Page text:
Warner’s piece bookends a volume that endorses the health of the short story in contemporary Scotland (and indeed Britain). Tales of a Cancelled Country provides a heartfelt contribution to a political-cultural debate that continues at a relative fever-pitch, attempting to flesh out some of the loose terminology that is used to underpin conversations here, notably that slippery mainstay, “national identity”. Some deficiencies in the quality of proofing can be put down to teething pains in this first book venture for thi wurd. As Scotland continues to tread the fine historical line between the tragic and the farcical, many more such contributions across the full ideological spectrum will be necessary. Loki’s feeling that his political “dream was dead” may be as temporary and fragile as the conditions which prompted him to dream in the first place. The wonderful, infuriating thing about imagined communities is that they are both porous and resilient – as porous and resilient as our imaginations.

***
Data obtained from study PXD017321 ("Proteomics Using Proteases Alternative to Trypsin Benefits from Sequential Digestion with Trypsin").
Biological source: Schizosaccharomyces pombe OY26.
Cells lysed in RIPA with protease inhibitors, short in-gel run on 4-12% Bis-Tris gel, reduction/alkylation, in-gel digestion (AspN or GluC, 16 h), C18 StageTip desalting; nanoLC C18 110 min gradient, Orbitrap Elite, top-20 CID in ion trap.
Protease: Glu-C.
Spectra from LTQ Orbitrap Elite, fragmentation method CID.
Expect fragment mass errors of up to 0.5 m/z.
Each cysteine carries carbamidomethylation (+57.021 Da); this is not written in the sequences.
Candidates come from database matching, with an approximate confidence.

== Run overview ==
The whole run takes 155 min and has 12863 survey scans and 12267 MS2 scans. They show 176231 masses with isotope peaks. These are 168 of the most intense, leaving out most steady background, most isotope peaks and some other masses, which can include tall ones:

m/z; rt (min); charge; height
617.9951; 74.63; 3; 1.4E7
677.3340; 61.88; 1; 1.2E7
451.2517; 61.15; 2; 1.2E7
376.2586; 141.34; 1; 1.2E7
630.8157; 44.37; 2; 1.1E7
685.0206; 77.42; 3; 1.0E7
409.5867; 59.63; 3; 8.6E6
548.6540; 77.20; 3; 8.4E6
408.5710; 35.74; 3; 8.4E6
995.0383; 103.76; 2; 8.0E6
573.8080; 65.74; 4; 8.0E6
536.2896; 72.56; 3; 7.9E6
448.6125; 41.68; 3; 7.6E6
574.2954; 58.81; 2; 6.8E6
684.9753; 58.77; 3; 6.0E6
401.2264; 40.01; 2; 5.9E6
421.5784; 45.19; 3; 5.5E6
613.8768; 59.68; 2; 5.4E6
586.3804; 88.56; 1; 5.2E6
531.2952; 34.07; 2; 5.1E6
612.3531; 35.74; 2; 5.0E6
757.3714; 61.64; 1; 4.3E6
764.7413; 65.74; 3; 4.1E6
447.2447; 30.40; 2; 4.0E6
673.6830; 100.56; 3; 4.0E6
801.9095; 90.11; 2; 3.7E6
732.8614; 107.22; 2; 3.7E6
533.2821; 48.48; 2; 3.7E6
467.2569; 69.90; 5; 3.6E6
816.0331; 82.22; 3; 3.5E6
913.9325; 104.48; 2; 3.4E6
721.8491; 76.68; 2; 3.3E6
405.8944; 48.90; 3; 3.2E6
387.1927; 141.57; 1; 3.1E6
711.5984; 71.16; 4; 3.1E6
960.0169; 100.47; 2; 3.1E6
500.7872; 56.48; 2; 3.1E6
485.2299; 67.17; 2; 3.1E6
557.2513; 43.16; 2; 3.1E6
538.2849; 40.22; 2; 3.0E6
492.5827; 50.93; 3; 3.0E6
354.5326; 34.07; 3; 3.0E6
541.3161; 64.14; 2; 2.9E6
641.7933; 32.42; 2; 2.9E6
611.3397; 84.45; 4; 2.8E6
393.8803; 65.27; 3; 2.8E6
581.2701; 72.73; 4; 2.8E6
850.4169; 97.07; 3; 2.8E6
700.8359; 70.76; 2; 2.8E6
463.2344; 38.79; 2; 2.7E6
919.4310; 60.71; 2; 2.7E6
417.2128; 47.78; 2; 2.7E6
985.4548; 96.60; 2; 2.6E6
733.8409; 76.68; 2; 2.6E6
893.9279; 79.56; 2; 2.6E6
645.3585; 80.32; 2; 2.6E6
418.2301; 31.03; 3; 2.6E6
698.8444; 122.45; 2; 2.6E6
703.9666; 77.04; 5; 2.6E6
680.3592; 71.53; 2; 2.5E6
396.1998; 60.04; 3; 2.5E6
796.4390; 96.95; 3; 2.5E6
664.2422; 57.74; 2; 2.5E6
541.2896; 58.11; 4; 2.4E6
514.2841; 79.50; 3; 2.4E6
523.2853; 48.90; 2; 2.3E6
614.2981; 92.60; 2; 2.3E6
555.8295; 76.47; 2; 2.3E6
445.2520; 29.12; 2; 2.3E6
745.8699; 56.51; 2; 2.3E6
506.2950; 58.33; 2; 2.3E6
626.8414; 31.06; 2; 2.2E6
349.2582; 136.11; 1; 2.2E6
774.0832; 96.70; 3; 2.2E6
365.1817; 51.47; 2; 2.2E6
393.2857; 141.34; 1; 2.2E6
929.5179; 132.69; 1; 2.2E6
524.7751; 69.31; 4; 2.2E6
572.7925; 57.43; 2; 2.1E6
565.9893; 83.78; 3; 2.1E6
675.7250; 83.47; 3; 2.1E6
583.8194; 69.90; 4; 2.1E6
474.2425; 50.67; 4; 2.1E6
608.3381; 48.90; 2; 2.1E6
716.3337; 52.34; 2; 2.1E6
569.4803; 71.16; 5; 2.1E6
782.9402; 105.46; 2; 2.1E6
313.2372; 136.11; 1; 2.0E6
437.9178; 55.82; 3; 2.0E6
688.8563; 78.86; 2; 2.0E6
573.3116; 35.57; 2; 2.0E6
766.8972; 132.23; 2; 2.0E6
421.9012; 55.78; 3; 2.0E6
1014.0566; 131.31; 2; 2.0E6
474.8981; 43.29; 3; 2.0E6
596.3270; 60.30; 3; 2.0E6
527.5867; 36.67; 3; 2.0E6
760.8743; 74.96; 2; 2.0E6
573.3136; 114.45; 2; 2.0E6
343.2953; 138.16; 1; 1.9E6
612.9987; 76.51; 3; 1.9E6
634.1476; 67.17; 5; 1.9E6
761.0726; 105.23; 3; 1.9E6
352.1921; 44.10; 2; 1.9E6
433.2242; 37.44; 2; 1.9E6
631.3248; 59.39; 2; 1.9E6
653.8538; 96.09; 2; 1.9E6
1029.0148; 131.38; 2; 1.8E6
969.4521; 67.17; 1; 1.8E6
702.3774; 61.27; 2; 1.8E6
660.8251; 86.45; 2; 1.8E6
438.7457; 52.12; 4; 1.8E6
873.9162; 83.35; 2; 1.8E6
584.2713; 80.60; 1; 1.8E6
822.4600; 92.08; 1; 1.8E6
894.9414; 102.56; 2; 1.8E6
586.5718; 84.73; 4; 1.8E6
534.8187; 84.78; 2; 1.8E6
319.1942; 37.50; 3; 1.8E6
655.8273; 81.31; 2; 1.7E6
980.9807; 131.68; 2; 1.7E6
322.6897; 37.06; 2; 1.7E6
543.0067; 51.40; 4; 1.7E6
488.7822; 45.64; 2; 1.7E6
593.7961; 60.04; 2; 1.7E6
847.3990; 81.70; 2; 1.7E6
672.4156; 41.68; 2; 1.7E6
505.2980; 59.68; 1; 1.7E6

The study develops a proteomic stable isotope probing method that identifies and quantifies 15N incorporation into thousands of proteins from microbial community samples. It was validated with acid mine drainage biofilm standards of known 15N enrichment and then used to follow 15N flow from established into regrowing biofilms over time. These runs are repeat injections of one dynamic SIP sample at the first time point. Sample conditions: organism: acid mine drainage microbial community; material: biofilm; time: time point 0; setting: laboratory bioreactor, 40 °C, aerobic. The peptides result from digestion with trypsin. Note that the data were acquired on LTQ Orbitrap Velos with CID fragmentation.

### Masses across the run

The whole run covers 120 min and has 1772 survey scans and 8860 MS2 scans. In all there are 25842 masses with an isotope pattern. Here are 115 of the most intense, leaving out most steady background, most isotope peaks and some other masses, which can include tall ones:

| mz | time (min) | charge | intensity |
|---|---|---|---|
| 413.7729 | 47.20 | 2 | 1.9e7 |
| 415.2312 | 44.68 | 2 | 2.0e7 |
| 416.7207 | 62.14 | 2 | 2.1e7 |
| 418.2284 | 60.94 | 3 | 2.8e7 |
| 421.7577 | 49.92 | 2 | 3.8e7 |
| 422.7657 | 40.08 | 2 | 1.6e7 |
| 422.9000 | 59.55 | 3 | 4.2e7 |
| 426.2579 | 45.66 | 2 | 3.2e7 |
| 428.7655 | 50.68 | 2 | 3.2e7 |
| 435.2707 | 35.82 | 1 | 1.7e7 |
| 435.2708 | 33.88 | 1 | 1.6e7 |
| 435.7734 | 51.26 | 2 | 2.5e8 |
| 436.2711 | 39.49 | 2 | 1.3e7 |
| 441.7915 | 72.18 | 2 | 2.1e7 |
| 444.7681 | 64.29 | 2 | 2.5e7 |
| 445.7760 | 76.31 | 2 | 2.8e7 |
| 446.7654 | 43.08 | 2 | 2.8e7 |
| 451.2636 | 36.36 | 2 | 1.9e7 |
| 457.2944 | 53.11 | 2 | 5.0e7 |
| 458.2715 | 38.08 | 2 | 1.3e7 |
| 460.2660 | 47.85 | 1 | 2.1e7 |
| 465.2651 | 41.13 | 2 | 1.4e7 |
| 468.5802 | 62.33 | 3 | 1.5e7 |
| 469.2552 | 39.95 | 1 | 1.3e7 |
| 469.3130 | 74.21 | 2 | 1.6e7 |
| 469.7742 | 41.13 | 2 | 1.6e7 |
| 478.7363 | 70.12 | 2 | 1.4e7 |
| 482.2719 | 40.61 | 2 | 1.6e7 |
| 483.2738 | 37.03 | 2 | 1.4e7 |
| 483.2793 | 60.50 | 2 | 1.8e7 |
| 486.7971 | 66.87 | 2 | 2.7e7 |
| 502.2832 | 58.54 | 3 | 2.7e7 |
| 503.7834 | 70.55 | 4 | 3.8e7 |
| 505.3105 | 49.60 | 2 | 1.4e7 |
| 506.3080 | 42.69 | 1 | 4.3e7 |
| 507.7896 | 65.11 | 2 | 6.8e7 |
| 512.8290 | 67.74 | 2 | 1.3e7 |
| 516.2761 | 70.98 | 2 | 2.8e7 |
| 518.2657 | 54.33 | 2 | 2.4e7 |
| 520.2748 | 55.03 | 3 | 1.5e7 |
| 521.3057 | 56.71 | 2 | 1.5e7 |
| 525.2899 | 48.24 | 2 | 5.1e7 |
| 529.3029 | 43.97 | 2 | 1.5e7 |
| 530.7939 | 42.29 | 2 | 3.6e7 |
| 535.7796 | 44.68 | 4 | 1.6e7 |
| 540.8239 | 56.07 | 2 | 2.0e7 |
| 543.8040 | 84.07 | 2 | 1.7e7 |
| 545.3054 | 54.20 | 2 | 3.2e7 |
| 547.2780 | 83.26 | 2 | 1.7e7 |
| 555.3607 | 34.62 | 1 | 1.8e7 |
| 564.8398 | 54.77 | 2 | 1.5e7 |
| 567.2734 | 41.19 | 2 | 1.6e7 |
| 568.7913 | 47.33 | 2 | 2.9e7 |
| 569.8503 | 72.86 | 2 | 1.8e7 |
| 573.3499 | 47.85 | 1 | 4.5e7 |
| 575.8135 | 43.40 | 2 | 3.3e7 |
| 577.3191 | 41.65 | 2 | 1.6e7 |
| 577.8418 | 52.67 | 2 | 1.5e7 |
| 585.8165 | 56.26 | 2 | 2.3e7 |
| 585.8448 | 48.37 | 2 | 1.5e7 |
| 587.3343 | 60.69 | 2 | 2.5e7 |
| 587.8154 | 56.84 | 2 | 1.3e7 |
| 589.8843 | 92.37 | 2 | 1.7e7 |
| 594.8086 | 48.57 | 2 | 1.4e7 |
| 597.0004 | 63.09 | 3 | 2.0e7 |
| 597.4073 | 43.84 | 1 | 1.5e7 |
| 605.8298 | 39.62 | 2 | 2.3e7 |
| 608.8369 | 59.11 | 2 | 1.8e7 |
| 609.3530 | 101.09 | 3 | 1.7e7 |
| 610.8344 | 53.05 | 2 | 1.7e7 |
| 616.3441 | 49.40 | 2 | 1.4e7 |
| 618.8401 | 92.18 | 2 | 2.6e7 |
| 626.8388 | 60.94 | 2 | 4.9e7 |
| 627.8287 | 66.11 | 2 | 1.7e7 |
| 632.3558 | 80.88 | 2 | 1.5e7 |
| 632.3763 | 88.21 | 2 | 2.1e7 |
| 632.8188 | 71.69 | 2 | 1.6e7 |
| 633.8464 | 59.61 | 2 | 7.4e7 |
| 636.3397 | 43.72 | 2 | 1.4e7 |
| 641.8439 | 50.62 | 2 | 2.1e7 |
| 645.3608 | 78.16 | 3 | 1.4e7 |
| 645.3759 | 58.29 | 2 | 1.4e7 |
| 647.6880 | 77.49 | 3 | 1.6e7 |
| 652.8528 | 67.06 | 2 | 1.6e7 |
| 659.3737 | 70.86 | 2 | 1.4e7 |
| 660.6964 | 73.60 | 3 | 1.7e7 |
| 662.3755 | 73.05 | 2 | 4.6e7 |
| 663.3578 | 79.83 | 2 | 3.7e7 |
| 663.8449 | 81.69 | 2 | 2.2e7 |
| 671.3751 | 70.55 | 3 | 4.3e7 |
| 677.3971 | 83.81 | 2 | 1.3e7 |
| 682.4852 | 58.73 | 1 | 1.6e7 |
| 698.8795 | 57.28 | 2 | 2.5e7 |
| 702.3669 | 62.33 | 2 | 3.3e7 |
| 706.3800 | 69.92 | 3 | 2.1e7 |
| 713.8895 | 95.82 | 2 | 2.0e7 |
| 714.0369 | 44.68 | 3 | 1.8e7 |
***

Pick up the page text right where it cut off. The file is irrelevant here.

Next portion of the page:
See in particular Eagleton’s Ideology: An Introduction (London & New York: Verso, 1991).
 See Tim Killick, British Short Fiction in the Early Nineteenth Century: The Rise of the Tale (Aldershot: Ashgate, 2008).